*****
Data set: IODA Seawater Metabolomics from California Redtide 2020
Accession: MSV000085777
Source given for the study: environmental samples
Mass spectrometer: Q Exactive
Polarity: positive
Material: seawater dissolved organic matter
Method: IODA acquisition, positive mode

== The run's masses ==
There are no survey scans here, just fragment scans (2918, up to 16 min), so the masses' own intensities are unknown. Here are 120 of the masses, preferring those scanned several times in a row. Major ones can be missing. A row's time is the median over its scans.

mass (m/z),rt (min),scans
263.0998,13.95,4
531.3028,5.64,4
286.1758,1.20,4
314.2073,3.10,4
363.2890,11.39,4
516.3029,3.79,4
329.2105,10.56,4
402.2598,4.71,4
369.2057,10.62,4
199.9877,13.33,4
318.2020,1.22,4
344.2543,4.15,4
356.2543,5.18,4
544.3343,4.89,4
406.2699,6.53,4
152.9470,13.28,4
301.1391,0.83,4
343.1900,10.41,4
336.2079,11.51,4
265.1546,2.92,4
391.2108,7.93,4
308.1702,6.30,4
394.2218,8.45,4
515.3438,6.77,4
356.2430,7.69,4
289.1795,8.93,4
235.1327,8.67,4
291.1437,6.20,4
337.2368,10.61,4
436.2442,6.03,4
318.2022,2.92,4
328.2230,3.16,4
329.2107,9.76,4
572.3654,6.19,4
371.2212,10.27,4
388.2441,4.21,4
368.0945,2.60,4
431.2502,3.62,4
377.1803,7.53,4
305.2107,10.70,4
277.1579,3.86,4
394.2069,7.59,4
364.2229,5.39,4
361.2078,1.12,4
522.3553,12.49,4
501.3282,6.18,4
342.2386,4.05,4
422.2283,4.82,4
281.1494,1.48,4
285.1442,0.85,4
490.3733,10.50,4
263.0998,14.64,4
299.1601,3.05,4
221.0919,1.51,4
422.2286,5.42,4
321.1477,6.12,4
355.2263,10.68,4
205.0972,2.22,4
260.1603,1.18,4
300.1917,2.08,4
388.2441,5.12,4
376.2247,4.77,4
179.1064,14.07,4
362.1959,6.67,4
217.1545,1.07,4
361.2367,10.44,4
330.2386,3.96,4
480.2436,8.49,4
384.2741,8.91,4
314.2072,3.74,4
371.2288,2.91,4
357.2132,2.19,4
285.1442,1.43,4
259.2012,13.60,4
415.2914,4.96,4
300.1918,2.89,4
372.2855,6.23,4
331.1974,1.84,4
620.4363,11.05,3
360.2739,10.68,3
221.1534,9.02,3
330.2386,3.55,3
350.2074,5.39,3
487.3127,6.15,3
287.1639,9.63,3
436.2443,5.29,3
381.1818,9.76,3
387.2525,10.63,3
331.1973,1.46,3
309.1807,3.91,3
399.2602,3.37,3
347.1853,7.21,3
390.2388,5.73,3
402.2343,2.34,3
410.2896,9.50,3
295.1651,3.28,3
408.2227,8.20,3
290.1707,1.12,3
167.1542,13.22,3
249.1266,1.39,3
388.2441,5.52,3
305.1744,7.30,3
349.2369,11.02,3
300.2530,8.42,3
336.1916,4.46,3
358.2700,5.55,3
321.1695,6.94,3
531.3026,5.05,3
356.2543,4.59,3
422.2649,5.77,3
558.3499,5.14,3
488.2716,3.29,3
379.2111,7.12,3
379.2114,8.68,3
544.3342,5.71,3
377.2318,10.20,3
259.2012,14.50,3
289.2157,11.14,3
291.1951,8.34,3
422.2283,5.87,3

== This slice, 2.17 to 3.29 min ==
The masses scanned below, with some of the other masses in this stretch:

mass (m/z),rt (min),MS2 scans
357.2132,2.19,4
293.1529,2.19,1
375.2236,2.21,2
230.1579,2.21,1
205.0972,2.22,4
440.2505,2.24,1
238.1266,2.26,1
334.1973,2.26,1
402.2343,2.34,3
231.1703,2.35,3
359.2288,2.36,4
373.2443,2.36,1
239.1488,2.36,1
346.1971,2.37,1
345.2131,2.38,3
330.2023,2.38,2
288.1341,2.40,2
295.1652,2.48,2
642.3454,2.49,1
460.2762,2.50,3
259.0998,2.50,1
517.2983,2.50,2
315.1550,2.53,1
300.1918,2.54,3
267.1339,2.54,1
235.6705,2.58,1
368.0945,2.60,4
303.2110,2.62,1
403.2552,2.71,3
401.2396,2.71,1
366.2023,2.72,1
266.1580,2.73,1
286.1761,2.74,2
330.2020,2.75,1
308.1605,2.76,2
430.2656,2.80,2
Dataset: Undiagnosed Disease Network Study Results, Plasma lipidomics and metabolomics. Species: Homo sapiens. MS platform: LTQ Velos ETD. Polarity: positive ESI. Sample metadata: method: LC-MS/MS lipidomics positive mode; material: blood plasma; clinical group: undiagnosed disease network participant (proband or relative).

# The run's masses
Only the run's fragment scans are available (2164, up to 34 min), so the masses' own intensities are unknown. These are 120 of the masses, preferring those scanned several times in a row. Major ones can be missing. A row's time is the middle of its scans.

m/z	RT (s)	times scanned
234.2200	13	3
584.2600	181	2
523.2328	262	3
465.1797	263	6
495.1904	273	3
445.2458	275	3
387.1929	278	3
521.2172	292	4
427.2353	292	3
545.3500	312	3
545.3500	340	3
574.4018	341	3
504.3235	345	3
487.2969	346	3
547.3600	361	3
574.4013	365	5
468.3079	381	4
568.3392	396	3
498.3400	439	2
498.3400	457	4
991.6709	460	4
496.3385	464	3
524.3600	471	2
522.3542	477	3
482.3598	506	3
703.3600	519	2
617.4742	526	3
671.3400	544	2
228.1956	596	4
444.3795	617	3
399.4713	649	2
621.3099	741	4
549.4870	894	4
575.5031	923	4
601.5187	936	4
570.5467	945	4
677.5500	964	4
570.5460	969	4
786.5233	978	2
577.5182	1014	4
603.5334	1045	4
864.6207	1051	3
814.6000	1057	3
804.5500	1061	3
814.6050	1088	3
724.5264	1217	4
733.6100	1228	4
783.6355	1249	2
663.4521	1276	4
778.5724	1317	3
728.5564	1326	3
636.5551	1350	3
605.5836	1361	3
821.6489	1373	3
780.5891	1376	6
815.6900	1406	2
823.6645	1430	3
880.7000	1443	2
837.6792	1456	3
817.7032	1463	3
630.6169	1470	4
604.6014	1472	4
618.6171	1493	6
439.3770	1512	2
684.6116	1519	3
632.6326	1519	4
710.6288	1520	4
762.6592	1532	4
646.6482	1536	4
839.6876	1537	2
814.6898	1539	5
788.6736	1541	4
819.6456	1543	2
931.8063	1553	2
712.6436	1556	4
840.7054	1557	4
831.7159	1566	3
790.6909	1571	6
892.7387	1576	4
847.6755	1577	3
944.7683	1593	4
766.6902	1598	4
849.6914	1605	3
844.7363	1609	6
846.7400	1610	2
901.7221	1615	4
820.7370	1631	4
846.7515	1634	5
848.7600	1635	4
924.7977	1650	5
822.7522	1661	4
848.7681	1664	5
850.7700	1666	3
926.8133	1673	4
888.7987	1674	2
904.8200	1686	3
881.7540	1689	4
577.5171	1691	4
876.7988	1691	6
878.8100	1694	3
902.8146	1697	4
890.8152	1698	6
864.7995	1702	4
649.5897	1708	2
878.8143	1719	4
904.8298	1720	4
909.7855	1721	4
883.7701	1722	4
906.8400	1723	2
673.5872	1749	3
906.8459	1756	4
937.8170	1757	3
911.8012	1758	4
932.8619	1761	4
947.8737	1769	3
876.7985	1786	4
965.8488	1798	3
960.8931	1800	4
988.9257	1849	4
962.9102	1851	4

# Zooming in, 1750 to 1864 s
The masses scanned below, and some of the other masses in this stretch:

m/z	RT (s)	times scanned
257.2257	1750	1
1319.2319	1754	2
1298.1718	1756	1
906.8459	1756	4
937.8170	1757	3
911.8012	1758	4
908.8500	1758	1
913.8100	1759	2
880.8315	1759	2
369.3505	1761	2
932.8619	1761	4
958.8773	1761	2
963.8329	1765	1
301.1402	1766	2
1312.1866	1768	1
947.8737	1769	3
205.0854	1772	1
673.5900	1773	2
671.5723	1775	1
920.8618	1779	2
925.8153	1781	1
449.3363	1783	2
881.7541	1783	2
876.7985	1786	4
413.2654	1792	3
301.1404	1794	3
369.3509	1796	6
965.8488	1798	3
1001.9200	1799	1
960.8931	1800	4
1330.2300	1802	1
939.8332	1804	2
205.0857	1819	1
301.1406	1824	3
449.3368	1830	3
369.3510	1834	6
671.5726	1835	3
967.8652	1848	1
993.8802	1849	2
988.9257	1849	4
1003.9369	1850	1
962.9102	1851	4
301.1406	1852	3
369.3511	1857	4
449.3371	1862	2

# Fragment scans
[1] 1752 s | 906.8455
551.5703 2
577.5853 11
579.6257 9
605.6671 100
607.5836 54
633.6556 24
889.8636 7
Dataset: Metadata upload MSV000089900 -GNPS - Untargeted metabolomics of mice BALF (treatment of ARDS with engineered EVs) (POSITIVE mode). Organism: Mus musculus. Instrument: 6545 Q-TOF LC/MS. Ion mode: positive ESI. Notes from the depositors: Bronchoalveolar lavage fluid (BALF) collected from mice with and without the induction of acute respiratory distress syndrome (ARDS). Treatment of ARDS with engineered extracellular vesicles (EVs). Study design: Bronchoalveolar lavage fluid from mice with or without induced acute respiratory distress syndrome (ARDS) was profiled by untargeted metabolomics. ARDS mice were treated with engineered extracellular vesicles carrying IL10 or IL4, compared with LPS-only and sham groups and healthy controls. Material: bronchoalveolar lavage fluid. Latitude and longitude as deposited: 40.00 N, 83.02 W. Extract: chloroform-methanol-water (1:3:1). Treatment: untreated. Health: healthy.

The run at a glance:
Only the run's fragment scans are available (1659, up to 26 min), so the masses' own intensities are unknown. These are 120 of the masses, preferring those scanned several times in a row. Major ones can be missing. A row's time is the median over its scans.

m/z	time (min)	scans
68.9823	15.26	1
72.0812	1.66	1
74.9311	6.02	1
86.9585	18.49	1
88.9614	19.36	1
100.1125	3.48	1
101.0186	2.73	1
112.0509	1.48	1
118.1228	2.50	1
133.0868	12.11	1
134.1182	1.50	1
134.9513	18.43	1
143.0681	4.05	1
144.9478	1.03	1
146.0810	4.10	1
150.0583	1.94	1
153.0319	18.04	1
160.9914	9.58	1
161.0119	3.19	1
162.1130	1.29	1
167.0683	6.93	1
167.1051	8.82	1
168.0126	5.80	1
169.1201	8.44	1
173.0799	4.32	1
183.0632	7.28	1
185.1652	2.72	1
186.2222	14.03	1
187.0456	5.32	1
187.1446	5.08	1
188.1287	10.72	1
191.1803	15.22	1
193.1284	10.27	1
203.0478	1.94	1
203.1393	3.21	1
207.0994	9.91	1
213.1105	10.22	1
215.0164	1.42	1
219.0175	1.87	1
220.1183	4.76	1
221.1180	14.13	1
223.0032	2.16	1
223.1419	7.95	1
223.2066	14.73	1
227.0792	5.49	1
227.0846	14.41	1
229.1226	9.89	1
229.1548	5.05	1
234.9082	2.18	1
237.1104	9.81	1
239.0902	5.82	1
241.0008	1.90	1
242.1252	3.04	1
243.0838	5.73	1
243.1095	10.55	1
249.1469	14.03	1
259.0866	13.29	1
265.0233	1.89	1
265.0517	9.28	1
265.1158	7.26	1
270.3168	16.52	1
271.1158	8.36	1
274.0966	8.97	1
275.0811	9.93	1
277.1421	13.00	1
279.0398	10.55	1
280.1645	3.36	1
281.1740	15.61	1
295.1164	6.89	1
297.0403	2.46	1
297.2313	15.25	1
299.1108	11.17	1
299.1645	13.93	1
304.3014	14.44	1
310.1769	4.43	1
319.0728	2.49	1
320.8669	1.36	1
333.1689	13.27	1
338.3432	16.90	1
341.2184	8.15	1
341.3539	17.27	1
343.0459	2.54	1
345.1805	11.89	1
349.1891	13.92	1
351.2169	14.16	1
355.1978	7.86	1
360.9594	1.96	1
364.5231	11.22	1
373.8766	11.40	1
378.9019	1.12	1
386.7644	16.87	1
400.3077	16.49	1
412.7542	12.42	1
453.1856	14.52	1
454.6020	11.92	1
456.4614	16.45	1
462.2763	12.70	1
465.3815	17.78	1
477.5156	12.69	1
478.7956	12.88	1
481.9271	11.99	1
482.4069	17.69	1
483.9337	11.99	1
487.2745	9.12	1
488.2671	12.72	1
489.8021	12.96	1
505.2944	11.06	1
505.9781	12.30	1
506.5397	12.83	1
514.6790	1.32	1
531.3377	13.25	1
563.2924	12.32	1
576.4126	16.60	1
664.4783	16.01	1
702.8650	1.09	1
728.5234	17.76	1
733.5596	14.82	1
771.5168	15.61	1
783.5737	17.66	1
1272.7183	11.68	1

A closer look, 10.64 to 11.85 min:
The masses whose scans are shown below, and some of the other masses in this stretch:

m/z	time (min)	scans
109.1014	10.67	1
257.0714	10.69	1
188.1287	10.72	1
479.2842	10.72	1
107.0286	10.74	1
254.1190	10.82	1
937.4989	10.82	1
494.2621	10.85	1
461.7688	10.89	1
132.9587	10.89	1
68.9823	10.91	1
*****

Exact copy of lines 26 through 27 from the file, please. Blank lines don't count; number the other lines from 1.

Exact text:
152.9470,13.28,4
301.1391,0.83,4